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Red Cross Fears Complacency in Asia's Fight Against AIDS   


The International Federation of Red Cross and Red Crescent Societies fears that complacency is allowing HIV-AIDS to continue to spread in Asia. IFRC officials say fresh education campaigns are needed for the younger generation. Ron Corben reports from Bangkok, where the Red Cross has just wrapped up a meeting on AIDS.

Global managers of the International Federation of Red Cross and Red Crescent Societies were told here this week that complacency over HIV-AIDS is a dangerous trend.

The IFRC says Asia has the second highest rate of new HIV-AIDS infections in the world after Africa, with a million people being infected each year.

More than 20 percent of the world's HIV-positive people live in Asia, and the new infection rate in the region is increasing faster than anywhere else.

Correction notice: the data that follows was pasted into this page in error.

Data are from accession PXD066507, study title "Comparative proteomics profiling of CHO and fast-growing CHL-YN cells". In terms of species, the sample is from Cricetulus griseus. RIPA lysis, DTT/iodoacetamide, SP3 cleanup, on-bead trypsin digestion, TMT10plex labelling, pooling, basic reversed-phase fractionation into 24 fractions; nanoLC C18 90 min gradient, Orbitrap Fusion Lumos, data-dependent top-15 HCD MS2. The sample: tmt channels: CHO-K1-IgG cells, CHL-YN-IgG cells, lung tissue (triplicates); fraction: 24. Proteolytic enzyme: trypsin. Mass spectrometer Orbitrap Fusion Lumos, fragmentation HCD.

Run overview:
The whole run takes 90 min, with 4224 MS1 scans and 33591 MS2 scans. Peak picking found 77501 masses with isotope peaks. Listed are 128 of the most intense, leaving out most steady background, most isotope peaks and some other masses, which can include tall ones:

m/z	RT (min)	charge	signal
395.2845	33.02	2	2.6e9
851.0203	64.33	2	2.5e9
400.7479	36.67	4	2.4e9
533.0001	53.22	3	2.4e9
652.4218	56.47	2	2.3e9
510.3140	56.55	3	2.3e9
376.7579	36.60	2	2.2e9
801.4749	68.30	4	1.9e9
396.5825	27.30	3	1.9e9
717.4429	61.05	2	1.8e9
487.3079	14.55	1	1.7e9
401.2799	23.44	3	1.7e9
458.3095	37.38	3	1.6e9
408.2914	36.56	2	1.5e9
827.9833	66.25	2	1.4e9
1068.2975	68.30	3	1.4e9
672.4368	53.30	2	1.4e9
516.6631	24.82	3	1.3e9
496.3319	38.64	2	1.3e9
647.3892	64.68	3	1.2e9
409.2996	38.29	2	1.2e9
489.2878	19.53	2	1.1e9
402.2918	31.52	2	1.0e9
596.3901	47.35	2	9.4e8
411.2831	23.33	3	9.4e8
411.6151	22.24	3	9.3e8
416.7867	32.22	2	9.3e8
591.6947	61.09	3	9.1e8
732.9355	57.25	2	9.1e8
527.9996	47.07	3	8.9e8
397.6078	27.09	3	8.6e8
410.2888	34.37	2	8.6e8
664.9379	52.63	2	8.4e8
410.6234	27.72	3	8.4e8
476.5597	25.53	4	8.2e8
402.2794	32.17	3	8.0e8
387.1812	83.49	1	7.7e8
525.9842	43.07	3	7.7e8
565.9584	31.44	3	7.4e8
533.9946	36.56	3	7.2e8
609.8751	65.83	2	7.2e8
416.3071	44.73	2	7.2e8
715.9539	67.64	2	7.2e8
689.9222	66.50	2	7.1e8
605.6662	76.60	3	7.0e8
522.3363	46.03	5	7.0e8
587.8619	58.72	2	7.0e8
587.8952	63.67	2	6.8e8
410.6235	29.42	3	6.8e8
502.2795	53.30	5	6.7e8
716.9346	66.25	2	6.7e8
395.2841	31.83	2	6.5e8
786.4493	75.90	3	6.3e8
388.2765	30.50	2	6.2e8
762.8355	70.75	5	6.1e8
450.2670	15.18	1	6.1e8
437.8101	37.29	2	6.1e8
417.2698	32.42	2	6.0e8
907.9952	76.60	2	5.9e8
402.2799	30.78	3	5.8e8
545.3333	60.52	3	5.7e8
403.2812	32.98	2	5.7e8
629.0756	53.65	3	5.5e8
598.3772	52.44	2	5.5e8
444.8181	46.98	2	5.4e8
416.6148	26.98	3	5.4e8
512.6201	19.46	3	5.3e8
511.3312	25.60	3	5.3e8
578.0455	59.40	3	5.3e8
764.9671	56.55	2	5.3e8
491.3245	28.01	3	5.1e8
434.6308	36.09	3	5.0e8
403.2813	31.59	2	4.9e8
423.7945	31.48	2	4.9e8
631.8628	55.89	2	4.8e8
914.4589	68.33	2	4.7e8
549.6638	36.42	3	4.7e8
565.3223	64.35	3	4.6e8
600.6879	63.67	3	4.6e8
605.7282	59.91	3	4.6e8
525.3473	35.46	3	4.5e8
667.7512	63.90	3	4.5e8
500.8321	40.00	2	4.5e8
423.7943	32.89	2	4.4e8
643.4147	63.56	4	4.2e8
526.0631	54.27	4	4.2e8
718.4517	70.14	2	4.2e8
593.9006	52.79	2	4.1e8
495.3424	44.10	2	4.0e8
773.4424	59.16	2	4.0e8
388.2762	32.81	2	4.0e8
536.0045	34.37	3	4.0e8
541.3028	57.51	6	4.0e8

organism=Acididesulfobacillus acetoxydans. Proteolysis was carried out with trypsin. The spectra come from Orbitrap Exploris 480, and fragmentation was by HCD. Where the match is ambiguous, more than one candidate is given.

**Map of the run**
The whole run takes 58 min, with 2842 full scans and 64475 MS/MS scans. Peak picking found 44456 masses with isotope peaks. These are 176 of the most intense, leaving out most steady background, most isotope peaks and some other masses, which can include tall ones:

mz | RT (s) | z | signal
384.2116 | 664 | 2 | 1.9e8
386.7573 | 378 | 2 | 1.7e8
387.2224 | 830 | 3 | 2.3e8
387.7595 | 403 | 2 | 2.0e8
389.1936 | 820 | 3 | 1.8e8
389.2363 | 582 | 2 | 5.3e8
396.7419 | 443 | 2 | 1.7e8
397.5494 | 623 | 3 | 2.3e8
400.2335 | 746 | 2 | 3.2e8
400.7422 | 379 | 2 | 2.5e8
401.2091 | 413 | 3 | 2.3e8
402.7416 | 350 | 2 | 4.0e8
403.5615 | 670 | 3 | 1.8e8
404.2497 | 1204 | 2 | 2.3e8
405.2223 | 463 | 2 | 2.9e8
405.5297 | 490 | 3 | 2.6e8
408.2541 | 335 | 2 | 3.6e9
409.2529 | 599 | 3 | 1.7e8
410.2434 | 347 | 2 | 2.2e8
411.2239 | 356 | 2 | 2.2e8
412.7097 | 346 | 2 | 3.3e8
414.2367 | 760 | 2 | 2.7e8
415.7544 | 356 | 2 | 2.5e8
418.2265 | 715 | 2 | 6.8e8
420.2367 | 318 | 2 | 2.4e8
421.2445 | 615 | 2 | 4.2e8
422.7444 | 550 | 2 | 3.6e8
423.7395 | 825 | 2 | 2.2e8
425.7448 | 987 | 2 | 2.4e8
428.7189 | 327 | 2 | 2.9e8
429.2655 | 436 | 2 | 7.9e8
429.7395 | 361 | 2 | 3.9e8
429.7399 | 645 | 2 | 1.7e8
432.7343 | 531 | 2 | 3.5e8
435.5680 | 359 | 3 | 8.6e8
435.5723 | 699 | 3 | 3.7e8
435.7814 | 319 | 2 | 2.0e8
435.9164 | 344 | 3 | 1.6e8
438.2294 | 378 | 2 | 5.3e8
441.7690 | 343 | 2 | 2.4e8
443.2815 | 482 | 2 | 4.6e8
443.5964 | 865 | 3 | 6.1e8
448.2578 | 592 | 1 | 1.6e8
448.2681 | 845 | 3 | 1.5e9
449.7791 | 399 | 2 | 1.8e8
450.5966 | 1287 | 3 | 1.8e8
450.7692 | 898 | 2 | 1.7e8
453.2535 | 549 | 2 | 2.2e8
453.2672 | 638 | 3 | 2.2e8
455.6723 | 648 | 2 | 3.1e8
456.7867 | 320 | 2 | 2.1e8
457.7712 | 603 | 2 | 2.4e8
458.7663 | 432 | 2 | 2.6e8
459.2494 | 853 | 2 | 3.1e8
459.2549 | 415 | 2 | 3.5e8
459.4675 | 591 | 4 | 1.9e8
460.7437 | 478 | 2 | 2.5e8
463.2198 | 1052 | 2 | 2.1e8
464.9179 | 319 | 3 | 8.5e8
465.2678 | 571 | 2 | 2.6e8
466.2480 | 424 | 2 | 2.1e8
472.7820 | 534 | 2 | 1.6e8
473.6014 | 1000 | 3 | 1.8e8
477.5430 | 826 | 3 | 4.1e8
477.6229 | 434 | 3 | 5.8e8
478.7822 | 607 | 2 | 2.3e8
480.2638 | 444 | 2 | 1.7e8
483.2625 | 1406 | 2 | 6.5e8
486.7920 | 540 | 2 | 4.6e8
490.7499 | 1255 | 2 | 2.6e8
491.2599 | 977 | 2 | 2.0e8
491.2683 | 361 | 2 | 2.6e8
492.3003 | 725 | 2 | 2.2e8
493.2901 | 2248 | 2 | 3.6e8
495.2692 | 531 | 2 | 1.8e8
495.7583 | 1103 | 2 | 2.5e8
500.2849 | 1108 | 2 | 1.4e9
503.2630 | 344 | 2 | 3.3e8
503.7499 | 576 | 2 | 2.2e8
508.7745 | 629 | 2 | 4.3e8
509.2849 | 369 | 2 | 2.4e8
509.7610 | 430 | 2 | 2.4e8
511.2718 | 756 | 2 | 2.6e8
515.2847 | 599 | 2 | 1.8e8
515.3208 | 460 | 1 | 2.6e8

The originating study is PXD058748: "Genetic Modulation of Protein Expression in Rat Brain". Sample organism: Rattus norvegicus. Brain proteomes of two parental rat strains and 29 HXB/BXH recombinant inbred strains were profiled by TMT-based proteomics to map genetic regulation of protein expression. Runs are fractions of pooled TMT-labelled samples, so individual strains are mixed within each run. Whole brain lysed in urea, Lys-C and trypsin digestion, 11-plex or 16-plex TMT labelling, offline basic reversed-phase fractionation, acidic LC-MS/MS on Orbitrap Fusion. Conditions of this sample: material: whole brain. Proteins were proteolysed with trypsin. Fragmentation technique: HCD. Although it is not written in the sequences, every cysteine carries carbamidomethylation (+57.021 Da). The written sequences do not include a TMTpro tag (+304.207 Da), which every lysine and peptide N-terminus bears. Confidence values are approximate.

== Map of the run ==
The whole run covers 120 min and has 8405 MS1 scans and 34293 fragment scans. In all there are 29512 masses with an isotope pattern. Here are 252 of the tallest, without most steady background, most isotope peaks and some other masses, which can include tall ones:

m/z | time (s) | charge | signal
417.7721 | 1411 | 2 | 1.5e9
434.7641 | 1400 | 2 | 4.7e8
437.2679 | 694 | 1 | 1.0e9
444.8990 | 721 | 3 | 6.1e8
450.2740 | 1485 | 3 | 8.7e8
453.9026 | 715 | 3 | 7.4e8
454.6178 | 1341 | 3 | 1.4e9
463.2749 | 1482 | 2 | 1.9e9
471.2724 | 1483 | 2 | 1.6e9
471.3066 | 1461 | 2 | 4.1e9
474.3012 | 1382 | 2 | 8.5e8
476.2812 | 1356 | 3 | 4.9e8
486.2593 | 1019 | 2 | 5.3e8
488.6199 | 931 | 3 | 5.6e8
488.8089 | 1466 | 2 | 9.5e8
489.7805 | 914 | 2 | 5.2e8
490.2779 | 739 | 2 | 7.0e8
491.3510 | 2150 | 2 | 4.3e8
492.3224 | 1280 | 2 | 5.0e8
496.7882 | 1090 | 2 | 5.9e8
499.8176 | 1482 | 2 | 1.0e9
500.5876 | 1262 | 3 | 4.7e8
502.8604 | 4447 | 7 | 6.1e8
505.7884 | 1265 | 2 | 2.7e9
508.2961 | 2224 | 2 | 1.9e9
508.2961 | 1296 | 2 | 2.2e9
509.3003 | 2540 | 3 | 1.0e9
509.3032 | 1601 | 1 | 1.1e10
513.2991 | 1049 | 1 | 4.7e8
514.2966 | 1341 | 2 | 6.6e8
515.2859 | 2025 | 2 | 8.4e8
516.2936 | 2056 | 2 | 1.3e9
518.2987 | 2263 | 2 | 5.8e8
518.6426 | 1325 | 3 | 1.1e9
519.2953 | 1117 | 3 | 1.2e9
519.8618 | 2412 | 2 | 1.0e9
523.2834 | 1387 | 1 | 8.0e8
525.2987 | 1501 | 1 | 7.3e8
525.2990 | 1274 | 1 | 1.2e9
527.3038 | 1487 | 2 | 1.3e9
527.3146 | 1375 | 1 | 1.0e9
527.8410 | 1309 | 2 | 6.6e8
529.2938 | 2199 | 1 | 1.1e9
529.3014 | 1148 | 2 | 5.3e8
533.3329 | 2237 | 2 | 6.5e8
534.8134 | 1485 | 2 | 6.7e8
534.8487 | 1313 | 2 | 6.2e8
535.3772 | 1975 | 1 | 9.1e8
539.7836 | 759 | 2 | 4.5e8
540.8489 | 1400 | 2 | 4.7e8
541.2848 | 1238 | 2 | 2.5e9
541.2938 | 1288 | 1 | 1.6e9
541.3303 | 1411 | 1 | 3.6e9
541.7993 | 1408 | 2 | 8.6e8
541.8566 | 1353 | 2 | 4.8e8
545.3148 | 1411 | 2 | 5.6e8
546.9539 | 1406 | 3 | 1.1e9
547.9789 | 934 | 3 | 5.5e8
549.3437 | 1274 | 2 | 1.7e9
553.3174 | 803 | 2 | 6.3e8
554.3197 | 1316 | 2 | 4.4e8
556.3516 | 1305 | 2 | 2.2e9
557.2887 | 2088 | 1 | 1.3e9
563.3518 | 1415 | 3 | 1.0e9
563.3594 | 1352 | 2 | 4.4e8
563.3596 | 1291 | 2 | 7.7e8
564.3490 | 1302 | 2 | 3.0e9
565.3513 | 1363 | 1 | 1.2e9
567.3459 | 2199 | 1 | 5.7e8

Mukesh Kapila, the Red Cross-Red Crescent's special representative on HIV and AIDS, says the challenge in Asia is to re-raise awareness of the epidemic among governments and the public.

Kapila said, "This region used to lead the world once in the fight against HIV-AIDS, in the early days. To see the region has been spared the worst of the epidemic - that is good. But we also see a whole generation of people growing up where in a sense got very complacent."

India and China are the two main countries of concern. The United Nations AIDS organization has estimated there are about five million people living with AIDS in South Asia, mostly in India.

The Chinese Health Ministry estimates there are 650,000 Chinese living with AIDS virus, and almost 50 percent of those are people under the age of 29. In the 12 months to October last year, China reported 183,733 new cases - an increase of 30 percent.

In January, China, with help from the International Labor Organization instituted a program to boost AIDS education in the workplace. The U.S. Department of Labor also provided support for the program.

But Kapila says the IFRC sees "no turning point" in the epidemic's spread through the Asia-Pacific region.

"We will see that in countries like India and China, we'll see the numbers increasing dramatically, unfortunately. We'll see it becoming a visible problem in some countries' populations, and some physical regions - we'll see the people dying of AIDS increasing."

The IFRC is now looking to "re-energize" efforts on prevention, especially in the education of young people.